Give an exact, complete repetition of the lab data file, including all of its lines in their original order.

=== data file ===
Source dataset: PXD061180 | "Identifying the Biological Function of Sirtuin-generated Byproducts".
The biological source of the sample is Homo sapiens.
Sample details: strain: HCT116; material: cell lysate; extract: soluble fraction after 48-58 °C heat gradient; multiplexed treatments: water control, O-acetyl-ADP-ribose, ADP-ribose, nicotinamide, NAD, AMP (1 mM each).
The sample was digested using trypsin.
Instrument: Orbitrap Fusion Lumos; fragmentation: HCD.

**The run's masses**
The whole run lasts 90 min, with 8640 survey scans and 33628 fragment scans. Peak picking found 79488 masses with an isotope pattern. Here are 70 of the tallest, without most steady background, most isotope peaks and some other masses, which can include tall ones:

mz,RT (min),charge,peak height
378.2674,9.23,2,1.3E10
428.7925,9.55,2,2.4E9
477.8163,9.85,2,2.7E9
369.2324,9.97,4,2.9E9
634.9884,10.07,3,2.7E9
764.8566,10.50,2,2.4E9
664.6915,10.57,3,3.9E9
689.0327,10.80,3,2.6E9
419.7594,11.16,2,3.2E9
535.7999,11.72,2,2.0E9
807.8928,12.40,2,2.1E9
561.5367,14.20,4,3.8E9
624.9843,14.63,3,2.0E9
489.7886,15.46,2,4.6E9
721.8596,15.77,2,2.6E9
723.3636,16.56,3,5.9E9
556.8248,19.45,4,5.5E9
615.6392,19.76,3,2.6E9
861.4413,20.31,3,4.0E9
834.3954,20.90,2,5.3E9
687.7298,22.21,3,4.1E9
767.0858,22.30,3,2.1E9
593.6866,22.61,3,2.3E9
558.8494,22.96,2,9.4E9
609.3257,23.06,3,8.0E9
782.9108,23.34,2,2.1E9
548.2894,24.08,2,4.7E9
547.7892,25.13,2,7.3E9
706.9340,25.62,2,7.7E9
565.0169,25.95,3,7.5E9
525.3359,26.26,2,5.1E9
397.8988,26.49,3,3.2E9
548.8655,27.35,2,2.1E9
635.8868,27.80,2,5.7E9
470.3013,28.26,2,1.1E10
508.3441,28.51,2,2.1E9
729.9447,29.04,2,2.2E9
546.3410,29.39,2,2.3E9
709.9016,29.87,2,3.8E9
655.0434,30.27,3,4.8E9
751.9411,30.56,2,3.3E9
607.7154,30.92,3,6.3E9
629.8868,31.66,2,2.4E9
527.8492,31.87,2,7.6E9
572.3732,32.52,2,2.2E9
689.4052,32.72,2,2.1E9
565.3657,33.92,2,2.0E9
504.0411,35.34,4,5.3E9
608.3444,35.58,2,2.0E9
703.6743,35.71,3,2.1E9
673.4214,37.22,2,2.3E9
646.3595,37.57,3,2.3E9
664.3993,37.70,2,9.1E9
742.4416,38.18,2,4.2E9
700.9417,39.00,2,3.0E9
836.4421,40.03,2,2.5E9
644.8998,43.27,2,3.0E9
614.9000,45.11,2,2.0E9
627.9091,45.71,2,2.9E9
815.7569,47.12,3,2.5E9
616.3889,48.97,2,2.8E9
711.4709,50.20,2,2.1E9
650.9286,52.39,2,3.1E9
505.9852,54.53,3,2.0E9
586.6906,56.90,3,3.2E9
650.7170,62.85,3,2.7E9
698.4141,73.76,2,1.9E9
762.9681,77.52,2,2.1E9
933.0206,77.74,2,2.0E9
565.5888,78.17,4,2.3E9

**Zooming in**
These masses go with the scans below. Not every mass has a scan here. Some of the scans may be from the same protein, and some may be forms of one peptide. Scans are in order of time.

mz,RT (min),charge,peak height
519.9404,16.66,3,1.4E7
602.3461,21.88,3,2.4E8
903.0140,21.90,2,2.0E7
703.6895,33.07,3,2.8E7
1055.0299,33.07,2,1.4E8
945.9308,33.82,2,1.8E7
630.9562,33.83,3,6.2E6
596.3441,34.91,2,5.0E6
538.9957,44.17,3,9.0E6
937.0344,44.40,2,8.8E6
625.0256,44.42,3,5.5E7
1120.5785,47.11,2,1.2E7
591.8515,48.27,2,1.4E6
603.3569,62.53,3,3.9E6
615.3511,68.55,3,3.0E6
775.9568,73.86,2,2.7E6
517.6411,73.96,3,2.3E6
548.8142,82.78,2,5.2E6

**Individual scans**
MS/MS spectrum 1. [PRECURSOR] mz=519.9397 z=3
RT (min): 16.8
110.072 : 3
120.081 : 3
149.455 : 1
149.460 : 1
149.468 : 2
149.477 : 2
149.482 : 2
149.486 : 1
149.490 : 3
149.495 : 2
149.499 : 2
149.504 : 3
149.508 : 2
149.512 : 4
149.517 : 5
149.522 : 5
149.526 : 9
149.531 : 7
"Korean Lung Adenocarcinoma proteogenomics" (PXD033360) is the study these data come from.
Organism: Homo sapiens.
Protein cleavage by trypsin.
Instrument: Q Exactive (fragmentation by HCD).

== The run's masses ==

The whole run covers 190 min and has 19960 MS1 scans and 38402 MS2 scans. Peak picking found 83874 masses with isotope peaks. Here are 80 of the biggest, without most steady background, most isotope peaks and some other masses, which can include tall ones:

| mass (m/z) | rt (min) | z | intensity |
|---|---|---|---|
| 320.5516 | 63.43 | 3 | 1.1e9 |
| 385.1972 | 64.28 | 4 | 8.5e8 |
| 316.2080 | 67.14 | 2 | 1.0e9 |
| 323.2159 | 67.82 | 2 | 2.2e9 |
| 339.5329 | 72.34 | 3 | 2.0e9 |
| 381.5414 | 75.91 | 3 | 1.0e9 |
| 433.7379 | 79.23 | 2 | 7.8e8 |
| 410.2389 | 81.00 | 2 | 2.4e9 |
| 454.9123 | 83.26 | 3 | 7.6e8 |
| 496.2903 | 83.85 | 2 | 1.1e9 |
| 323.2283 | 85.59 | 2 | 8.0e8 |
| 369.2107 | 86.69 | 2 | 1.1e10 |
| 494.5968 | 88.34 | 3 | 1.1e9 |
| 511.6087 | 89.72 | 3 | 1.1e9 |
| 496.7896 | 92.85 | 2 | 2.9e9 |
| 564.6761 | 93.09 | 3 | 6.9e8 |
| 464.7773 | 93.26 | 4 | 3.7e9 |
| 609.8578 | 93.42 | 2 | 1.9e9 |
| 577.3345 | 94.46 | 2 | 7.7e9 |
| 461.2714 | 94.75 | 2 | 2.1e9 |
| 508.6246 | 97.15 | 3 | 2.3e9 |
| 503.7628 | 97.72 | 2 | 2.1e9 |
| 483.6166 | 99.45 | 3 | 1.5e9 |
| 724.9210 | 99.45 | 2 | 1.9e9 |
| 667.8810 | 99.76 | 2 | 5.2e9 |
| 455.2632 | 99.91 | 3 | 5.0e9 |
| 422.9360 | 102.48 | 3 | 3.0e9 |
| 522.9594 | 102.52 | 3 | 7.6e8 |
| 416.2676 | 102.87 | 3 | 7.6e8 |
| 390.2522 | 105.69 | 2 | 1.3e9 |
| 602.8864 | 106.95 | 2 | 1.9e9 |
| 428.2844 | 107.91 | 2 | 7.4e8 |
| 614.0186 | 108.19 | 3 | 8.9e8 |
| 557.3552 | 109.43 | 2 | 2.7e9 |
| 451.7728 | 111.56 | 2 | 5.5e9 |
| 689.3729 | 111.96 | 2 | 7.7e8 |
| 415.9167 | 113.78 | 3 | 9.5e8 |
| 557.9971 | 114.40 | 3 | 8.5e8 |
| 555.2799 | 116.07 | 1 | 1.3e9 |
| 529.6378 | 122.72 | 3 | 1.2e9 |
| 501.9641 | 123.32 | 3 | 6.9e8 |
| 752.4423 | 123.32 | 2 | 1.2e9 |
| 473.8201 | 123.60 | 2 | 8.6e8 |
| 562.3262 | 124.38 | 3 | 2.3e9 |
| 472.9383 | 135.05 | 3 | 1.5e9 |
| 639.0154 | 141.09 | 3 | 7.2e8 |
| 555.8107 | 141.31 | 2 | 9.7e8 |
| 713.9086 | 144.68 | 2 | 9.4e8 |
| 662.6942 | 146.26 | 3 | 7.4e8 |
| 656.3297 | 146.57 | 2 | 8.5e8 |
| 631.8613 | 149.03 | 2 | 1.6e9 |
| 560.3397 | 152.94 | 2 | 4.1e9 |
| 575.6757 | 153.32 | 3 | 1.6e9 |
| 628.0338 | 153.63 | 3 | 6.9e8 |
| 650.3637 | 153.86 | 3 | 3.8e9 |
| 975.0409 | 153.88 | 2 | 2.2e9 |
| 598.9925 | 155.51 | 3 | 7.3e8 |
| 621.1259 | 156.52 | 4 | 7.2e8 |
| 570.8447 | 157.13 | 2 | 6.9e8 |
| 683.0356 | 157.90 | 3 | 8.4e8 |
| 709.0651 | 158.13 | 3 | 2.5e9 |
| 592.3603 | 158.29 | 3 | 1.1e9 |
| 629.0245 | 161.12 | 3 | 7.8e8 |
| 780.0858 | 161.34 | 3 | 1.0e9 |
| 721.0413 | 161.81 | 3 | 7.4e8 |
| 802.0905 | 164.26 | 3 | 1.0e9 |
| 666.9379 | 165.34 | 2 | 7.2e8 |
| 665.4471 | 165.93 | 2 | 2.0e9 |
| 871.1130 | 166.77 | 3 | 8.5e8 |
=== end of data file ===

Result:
Source dataset: PXD061180 | "Identifying the Biological Function of Sirtuin-generated Byproducts".
The biological source of the sample is Homo sapiens.
Sample details: strain: HCT116; material: cell lysate; extract: soluble fraction after 48-58 °C heat gradient; multiplexed treatments: water control, O-acetyl-ADP-ribose, ADP-ribose, nicotinamide, NAD, AMP (1 mM each).
The sample was digested using trypsin.
Instrument: Orbitrap Fusion Lumos; fragmentation: HCD.

**The run's masses**
The whole run lasts 90 min, with 8640 survey scans and 33628 fragment scans. Peak picking found 79488 masses with an isotope pattern. Here are 70 of the tallest, without most steady background, most isotope peaks and some other masses, which can include tall ones:

mz,RT (min),charge,peak height
378.2674,9.23,2,1.3E10
428.7925,9.55,2,2.4E9
477.8163,9.85,2,2.7E9
369.2324,9.97,4,2.9E9
634.9884,10.07,3,2.7E9
764.8566,10.50,2,2.4E9
664.6915,10.57,3,3.9E9
689.0327,10.80,3,2.6E9
419.7594,11.16,2,3.2E9
535.7999,11.72,2,2.0E9
807.8928,12.40,2,2.1E9
561.5367,14.20,4,3.8E9
624.9843,14.63,3,2.0E9
489.7886,15.46,2,4.6E9
721.8596,15.77,2,2.6E9
723.3636,16.56,3,5.9E9
556.8248,19.45,4,5.5E9
615.6392,19.76,3,2.6E9
861.4413,20.31,3,4.0E9
834.3954,20.90,2,5.3E9
687.7298,22.21,3,4.1E9
767.0858,22.30,3,2.1E9
593.6866,22.61,3,2.3E9
558.8494,22.96,2,9.4E9
609.3257,23.06,3,8.0E9
782.9108,23.34,2,2.1E9
548.2894,24.08,2,4.7E9
547.7892,25.13,2,7.3E9
706.9340,25.62,2,7.7E9
565.0169,25.95,3,7.5E9
525.3359,26.26,2,5.1E9
397.8988,26.49,3,3.2E9
548.8655,27.35,2,2.1E9
635.8868,27.80,2,5.7E9
470.3013,28.26,2,1.1E10
508.3441,28.51,2,2.1E9
729.9447,29.04,2,2.2E9
546.3410,29.39,2,2.3E9
709.9016,29.87,2,3.8E9
655.0434,30.27,3,4.8E9
751.9411,30.56,2,3.3E9
607.7154,30.92,3,6.3E9
629.8868,31.66,2,2.4E9
527.8492,31.87,2,7.6E9
572.3732,32.52,2,2.2E9
689.4052,32.72,2,2.1E9
565.3657,33.92,2,2.0E9
504.0411,35.34,4,5.3E9
608.3444,35.58,2,2.0E9
703.6743,35.71,3,2.1E9
673.4214,37.22,2,2.3E9
646.3595,37.57,3,2.3E9
664.3993,37.70,2,9.1E9
742.4416,38.18,2,4.2E9
700.9417,39.00,2,3.0E9
836.4421,40.03,2,2.5E9
644.8998,43.27,2,3.0E9
614.9000,45.11,2,2.0E9
627.9091,45.71,2,2.9E9
815.7569,47.12,3,2.5E9
616.3889,48.97,2,2.8E9
711.4709,50.20,2,2.1E9
650.9286,52.39,2,3.1E9
505.9852,54.53,3,2.0E9
586.6906,56.90,3,3.2E9
650.7170,62.85,3,2.7E9
698.4141,73.76,2,1.9E9
762.9681,77.52,2,2.1E9
933.0206,77.74,2,2.0E9
565.5888,78.17,4,2.3E9

**Zooming in**
These masses go with the scans below. Not every mass has a scan here. Some of the scans may be from the same protein, and some may be forms of one peptide. Scans are in order of time.

mz,RT (min),charge,peak height
519.9404,16.66,3,1.4E7
602.3461,21.88,3,2.4E8
903.0140,21.90,2,2.0E7
703.6895,33.07,3,2.8E7
1055.0299,33.07,2,1.4E8
945.9308,33.82,2,1.8E7
630.9562,33.83,3,6.2E6
596.3441,34.91,2,5.0E6
538.9957,44.17,3,9.0E6
937.0344,44.40,2,8.8E6
625.0256,44.42,3,5.5E7
1120.5785,47.11,2,1.2E7
591.8515,48.27,2,1.4E6
603.3569,62.53,3,3.9E6
615.3511,68.55,3,3.0E6
775.9568,73.86,2,2.7E6
517.6411,73.96,3,2.3E6
548.8142,82.78,2,5.2E6

**Individual scans**
MS/MS spectrum 1. [PRECURSOR] mz=519.9397 z=3
RT (min): 16.8
110.072 : 3
120.081 : 3
149.455 : 1
149.460 : 1
149.468 : 2
149.477 : 2
149.482 : 2
149.486 : 1
149.490 : 3
149.495 : 2
149.499 : 2
149.504 : 3
149.508 : 2
149.512 : 4
149.517 : 5
149.522 : 5
149.526 : 9
149.531 : 7
"Korean Lung Adenocarcinoma proteogenomics" (PXD033360) is the study these data come from.
Organism: Homo sapiens.
Protein cleavage by trypsin.
Instrument: Q Exactive (fragmentation by HCD).

== The run's masses ==

The whole run covers 190 min and has 19960 MS1 scans and 38402 MS2 scans. Peak picking found 83874 masses with isotope peaks. Here are 80 of the biggest, without most steady background, most isotope peaks and some other masses, which can include tall ones:

| mass (m/z) | rt (min) | z | intensity |
|---|---|---|---|
| 320.5516 | 63.43 | 3 | 1.1e9 |
| 385.1972 | 64.28 | 4 | 8.5e8 |
| 316.2080 | 67.14 | 2 | 1.0e9 |
| 323.2159 | 67.82 | 2 | 2.2e9 |
| 339.5329 | 72.34 | 3 | 2.0e9 |
| 381.5414 | 75.91 | 3 | 1.0e9 |
| 433.7379 | 79.23 | 2 | 7.8e8 |
| 410.2389 | 81.00 | 2 | 2.4e9 |
| 454.9123 | 83.26 | 3 | 7.6e8 |
| 496.2903 | 83.85 | 2 | 1.1e9 |
| 323.2283 | 85.59 | 2 | 8.0e8 |
| 369.2107 | 86.69 | 2 | 1.1e10 |
| 494.5968 | 88.34 | 3 | 1.1e9 |
| 511.6087 | 89.72 | 3 | 1.1e9 |
| 496.7896 | 92.85 | 2 | 2.9e9 |
| 564.6761 | 93.09 | 3 | 6.9e8 |
| 464.7773 | 93.26 | 4 | 3.7e9 |
| 609.8578 | 93.42 | 2 | 1.9e9 |
| 577.3345 | 94.46 | 2 | 7.7e9 |
| 461.2714 | 94.75 | 2 | 2.1e9 |
| 508.6246 | 97.15 | 3 | 2.3e9 |
| 503.7628 | 97.72 | 2 | 2.1e9 |
| 483.6166 | 99.45 | 3 | 1.5e9 |
| 724.9210 | 99.45 | 2 | 1.9e9 |
| 667.8810 | 99.76 | 2 | 5.2e9 |
| 455.2632 | 99.91 | 3 | 5.0e9 |
| 422.9360 | 102.48 | 3 | 3.0e9 |
| 522.9594 | 102.52 | 3 | 7.6e8 |
| 416.2676 | 102.87 | 3 | 7.6e8 |
| 390.2522 | 105.69 | 2 | 1.3e9 |
| 602.8864 | 106.95 | 2 | 1.9e9 |
| 428.2844 | 107.91 | 2 | 7.4e8 |
| 614.0186 | 108.19 | 3 | 8.9e8 |
| 557.3552 | 109.43 | 2 | 2.7e9 |
| 451.7728 | 111.56 | 2 | 5.5e9 |
| 689.3729 | 111.96 | 2 | 7.7e8 |
| 415.9167 | 113.78 | 3 | 9.5e8 |
| 557.9971 | 114.40 | 3 | 8.5e8 |
| 555.2799 | 116.07 | 1 | 1.3e9 |
| 529.6378 | 122.72 | 3 | 1.2e9 |
| 501.9641 | 123.32 | 3 | 6.9e8 |
| 752.4423 | 123.32 | 2 | 1.2e9 |
| 473.8201 | 123.60 | 2 | 8.6e8 |
| 562.3262 | 124.38 | 3 | 2.3e9 |
| 472.9383 | 135.05 | 3 | 1.5e9 |
| 639.0154 | 141.09 | 3 | 7.2e8 |
| 555.8107 | 141.31 | 2 | 9.7e8 |
| 713.9086 | 144.68 | 2 | 9.4e8 |
| 662.6942 | 146.26 | 3 | 7.4e8 |
| 656.3297 | 146.57 | 2 | 8.5e8 |
| 631.8613 | 149.03 | 2 | 1.6e9 |
| 560.3397 | 152.94 | 2 | 4.1e9 |
| 575.6757 | 153.32 | 3 | 1.6e9 |
| 628.0338 | 153.63 | 3 | 6.9e8 |
| 650.3637 | 153.86 | 3 | 3.8e9 |
| 975.0409 | 153.88 | 2 | 2.2e9 |
| 598.9925 | 155.51 | 3 | 7.3e8 |
| 621.1259 | 156.52 | 4 | 7.2e8 |
| 570.8447 | 157.13 | 2 | 6.9e8 |
| 683.0356 | 157.90 | 3 | 8.4e8 |
| 709.0651 | 158.13 | 3 | 2.5e9 |
| 592.3603 | 158.29 | 3 | 1.1e9 |
| 629.0245 | 161.12 | 3 | 7.8e8 |
| 780.0858 | 161.34 | 3 | 1.0e9 |
| 721.0413 | 161.81 | 3 | 7.4e8 |
| 802.0905 | 164.26 | 3 | 1.0e9 |
| 666.9379 | 165.34 | 2 | 7.2e8 |
| 665.4471 | 165.93 | 2 | 2.0e9 |
| 871.1130 | 166.77 | 3 | 8.5e8 |